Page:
I recently attended your L.A. workshop. When I got back to my office, I had an interesting response email from the CFO of a very large corporation that I've been trying to get to see. The CFO politely (and conversationally) said he:
• Appreciated my sales letter.
• Was very happy with his present supplier with whom he has a multi-year contract.
• Had a bad experience with our parent company five years ago.
Then he concluded that he would be happy to "talk to me" anytime." Now what do I do? Invest hours researching the other vendor's fees, benchmarking programs and more so I can show him why he should do business with us again? HELP!
Jill says ...
This is an interesting situation you're facing. First of all, CFOs virtually never meet with people unless there are some issues with their current provider. So, even though he says all is well, I suspect it isn't. And, I suspect that he could try other resources besides his "contracted" one, if he chose.
That being said, I would try to learn some about the other vendor he's using, but wouldn't stress too much over it. It's likely a pretty standard pricing, etc.
Instead, I would try to figure out what business problems the CFO may be facing with his current provider. What are the common problems? Inability to get their arms around the costs? Lack of controls? Spiral service costs?
Then take a look at the new services your own firm has introduced in the past few months. What business problems were they designed to solve? What objectives do they better enable your clients to achieve? Does your competitor offer these capabilities? If not, what might your prospect be struggling with?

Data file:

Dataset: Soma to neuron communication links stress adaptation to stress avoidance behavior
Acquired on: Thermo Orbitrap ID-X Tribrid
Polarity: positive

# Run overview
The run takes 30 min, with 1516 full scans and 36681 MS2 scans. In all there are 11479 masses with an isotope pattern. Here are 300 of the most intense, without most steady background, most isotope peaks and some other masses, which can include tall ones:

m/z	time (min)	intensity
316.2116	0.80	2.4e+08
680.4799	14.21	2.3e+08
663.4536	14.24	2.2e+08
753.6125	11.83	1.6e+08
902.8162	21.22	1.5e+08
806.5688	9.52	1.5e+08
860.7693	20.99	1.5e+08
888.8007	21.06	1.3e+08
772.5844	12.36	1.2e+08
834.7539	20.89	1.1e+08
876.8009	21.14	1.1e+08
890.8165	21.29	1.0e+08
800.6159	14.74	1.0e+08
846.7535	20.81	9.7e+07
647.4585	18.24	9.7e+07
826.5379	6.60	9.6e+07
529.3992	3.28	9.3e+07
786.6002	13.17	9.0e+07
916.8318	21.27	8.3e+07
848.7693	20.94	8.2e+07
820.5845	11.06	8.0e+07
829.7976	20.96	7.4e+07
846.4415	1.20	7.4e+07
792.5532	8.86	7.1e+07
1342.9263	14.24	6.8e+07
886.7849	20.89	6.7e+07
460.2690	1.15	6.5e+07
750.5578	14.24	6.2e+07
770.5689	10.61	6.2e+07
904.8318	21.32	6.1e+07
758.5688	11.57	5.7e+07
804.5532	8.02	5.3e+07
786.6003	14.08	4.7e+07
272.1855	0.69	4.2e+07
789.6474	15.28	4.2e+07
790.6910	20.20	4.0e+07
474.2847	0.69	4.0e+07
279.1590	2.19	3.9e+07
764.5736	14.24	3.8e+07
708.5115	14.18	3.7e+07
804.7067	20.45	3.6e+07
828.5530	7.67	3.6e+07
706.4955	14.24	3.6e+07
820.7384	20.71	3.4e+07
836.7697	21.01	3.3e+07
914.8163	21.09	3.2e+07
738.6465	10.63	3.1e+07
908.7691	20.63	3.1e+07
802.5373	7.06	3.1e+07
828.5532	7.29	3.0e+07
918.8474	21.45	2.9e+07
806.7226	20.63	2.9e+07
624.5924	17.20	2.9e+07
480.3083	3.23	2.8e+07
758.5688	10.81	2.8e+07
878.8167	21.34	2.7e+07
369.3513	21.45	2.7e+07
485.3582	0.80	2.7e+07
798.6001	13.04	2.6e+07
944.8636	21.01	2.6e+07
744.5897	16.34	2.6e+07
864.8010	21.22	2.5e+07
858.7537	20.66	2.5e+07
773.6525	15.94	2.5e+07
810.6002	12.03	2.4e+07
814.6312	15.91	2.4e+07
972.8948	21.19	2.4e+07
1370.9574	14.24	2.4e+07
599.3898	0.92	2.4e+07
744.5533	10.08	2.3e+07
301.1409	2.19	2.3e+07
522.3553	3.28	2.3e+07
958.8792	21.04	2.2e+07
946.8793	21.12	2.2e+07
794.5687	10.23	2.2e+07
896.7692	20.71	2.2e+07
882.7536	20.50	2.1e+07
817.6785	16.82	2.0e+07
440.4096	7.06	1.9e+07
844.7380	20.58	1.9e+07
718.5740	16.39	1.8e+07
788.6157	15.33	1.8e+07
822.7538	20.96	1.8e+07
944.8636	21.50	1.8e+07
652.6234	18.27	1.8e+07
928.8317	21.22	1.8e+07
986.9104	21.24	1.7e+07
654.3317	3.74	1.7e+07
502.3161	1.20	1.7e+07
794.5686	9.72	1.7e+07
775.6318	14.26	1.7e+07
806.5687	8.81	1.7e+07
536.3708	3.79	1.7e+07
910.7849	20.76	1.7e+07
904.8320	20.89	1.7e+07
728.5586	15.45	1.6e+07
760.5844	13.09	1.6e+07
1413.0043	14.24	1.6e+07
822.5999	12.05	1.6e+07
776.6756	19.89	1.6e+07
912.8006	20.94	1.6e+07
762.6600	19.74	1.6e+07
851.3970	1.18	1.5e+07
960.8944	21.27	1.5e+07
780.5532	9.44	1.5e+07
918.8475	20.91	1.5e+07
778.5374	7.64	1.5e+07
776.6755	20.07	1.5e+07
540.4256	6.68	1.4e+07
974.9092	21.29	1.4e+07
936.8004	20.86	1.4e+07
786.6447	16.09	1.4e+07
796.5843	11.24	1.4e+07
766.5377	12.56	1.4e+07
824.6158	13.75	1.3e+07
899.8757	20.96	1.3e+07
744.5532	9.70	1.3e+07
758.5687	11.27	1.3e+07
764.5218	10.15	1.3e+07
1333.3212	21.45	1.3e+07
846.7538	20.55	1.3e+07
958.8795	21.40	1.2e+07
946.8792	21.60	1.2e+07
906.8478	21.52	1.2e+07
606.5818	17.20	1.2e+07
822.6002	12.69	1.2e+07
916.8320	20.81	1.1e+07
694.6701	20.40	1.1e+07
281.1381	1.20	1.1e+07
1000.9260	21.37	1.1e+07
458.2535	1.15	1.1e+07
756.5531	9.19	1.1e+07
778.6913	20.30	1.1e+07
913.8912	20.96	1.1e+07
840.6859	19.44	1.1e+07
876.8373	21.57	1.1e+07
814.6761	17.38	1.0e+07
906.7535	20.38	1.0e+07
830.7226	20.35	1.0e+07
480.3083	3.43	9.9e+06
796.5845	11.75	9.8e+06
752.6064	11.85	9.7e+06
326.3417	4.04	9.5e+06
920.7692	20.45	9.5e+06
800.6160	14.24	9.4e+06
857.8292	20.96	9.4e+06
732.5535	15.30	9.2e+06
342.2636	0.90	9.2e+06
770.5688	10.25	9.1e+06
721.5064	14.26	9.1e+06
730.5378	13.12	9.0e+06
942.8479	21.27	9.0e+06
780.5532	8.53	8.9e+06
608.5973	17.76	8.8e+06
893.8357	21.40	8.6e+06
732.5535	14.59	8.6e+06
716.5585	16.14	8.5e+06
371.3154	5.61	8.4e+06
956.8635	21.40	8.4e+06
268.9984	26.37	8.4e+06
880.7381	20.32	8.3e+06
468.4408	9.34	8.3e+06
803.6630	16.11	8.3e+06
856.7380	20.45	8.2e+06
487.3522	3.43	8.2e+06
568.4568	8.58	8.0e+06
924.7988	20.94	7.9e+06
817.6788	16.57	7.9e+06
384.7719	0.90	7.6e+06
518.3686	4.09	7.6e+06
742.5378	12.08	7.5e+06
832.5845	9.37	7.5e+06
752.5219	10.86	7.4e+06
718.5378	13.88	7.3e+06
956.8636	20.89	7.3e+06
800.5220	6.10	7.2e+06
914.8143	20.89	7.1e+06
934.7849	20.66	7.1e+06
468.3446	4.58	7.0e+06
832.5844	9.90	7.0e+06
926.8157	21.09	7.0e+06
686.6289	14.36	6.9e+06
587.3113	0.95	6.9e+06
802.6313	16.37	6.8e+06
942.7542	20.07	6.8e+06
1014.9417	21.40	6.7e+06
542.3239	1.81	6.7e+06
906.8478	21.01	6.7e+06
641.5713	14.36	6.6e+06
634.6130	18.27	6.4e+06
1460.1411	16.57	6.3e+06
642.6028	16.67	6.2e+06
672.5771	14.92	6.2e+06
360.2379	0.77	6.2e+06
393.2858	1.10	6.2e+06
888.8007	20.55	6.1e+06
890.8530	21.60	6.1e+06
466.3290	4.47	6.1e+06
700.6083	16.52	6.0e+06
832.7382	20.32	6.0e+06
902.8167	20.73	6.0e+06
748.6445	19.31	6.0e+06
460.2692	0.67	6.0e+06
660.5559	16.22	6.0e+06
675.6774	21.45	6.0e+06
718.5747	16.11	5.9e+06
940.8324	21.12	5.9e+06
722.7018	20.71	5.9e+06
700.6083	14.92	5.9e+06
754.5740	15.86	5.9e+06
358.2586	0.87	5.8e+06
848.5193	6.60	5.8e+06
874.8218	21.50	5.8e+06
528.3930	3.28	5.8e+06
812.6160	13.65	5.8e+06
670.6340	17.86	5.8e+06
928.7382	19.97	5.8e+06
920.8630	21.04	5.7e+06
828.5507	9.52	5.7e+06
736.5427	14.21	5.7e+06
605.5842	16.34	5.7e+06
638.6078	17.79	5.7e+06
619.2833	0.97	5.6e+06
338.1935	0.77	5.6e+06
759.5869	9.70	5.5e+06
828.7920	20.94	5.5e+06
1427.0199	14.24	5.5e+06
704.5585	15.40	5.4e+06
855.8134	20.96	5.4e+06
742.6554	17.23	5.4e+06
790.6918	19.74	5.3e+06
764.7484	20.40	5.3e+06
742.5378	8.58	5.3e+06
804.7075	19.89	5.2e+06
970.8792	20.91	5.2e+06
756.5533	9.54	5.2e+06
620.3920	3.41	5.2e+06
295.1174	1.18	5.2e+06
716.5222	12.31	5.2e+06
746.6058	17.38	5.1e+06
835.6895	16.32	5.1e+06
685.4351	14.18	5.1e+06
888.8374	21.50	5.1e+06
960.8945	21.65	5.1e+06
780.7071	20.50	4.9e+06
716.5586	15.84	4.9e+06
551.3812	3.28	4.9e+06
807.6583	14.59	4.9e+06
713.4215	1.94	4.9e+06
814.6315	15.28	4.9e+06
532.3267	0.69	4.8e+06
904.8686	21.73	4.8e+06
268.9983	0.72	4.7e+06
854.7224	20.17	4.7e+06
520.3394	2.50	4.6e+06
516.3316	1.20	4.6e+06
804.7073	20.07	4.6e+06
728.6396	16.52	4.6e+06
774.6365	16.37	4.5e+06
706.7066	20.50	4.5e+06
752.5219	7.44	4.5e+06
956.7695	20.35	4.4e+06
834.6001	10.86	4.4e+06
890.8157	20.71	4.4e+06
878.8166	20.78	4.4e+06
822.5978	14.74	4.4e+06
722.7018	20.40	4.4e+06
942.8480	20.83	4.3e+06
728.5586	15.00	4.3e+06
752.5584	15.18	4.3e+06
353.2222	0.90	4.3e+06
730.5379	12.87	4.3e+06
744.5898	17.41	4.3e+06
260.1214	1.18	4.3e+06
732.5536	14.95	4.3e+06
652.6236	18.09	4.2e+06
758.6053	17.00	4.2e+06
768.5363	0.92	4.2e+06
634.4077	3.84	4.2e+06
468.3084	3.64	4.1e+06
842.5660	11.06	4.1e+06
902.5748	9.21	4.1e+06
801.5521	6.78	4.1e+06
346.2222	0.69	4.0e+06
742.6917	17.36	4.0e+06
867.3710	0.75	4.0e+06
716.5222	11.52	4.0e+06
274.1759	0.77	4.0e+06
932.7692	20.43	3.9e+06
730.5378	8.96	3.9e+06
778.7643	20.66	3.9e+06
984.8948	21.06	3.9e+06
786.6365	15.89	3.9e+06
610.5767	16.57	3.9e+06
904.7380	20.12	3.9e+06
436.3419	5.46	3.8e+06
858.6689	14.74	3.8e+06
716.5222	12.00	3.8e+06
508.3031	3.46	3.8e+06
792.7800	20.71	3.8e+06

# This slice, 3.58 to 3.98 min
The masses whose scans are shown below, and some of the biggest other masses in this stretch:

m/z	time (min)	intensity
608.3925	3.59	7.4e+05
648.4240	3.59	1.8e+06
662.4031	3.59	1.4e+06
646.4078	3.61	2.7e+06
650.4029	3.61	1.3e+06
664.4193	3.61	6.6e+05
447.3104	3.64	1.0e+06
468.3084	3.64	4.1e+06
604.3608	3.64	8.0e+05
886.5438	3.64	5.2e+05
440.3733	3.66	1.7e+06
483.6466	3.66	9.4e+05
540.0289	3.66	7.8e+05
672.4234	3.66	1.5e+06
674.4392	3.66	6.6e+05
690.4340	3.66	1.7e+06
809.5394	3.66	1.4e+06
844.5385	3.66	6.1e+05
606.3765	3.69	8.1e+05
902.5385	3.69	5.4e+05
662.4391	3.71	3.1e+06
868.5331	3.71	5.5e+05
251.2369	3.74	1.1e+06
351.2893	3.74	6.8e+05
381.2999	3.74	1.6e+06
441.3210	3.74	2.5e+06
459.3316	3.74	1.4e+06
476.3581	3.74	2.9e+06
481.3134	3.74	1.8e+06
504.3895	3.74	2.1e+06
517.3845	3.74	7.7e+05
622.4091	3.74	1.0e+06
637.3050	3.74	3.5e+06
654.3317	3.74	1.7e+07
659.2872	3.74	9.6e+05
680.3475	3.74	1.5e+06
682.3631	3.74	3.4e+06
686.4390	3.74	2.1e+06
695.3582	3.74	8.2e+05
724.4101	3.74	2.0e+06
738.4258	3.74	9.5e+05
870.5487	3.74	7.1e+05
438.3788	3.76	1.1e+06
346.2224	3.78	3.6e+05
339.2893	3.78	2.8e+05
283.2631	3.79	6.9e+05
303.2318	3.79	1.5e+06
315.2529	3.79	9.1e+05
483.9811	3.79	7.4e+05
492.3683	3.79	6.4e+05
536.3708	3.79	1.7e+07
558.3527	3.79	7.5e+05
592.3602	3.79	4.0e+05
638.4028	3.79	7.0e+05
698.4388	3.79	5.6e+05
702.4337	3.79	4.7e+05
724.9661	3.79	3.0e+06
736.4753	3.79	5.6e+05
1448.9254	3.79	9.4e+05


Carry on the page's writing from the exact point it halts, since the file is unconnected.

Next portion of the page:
When you meet with or talk to a CFO, focus on these higher level business issues, not pricing. Perhaps you can suggest a meeting to discuss, "how they're currently managing their ----- budget during a time when costs are skyrocketing." Then when you meet, focus on the management issues that a CFO is concerned about. Find out where his greatest challenges are.
Do NOT propose a solution on the call. Suggest you come back again in a few weeks after you've analyzed things and have some ideas. Stretch it out; develop a relationship based on being an idea person who can help him achieve his business goals.
Also, re: problems with your parent company in the past. Get it out upfront. Apologize; share what's different today and move on. Don’t get hung up there. Obviously he isn't if he's willing to see you.
Readers – Can you offer any additional suggestions?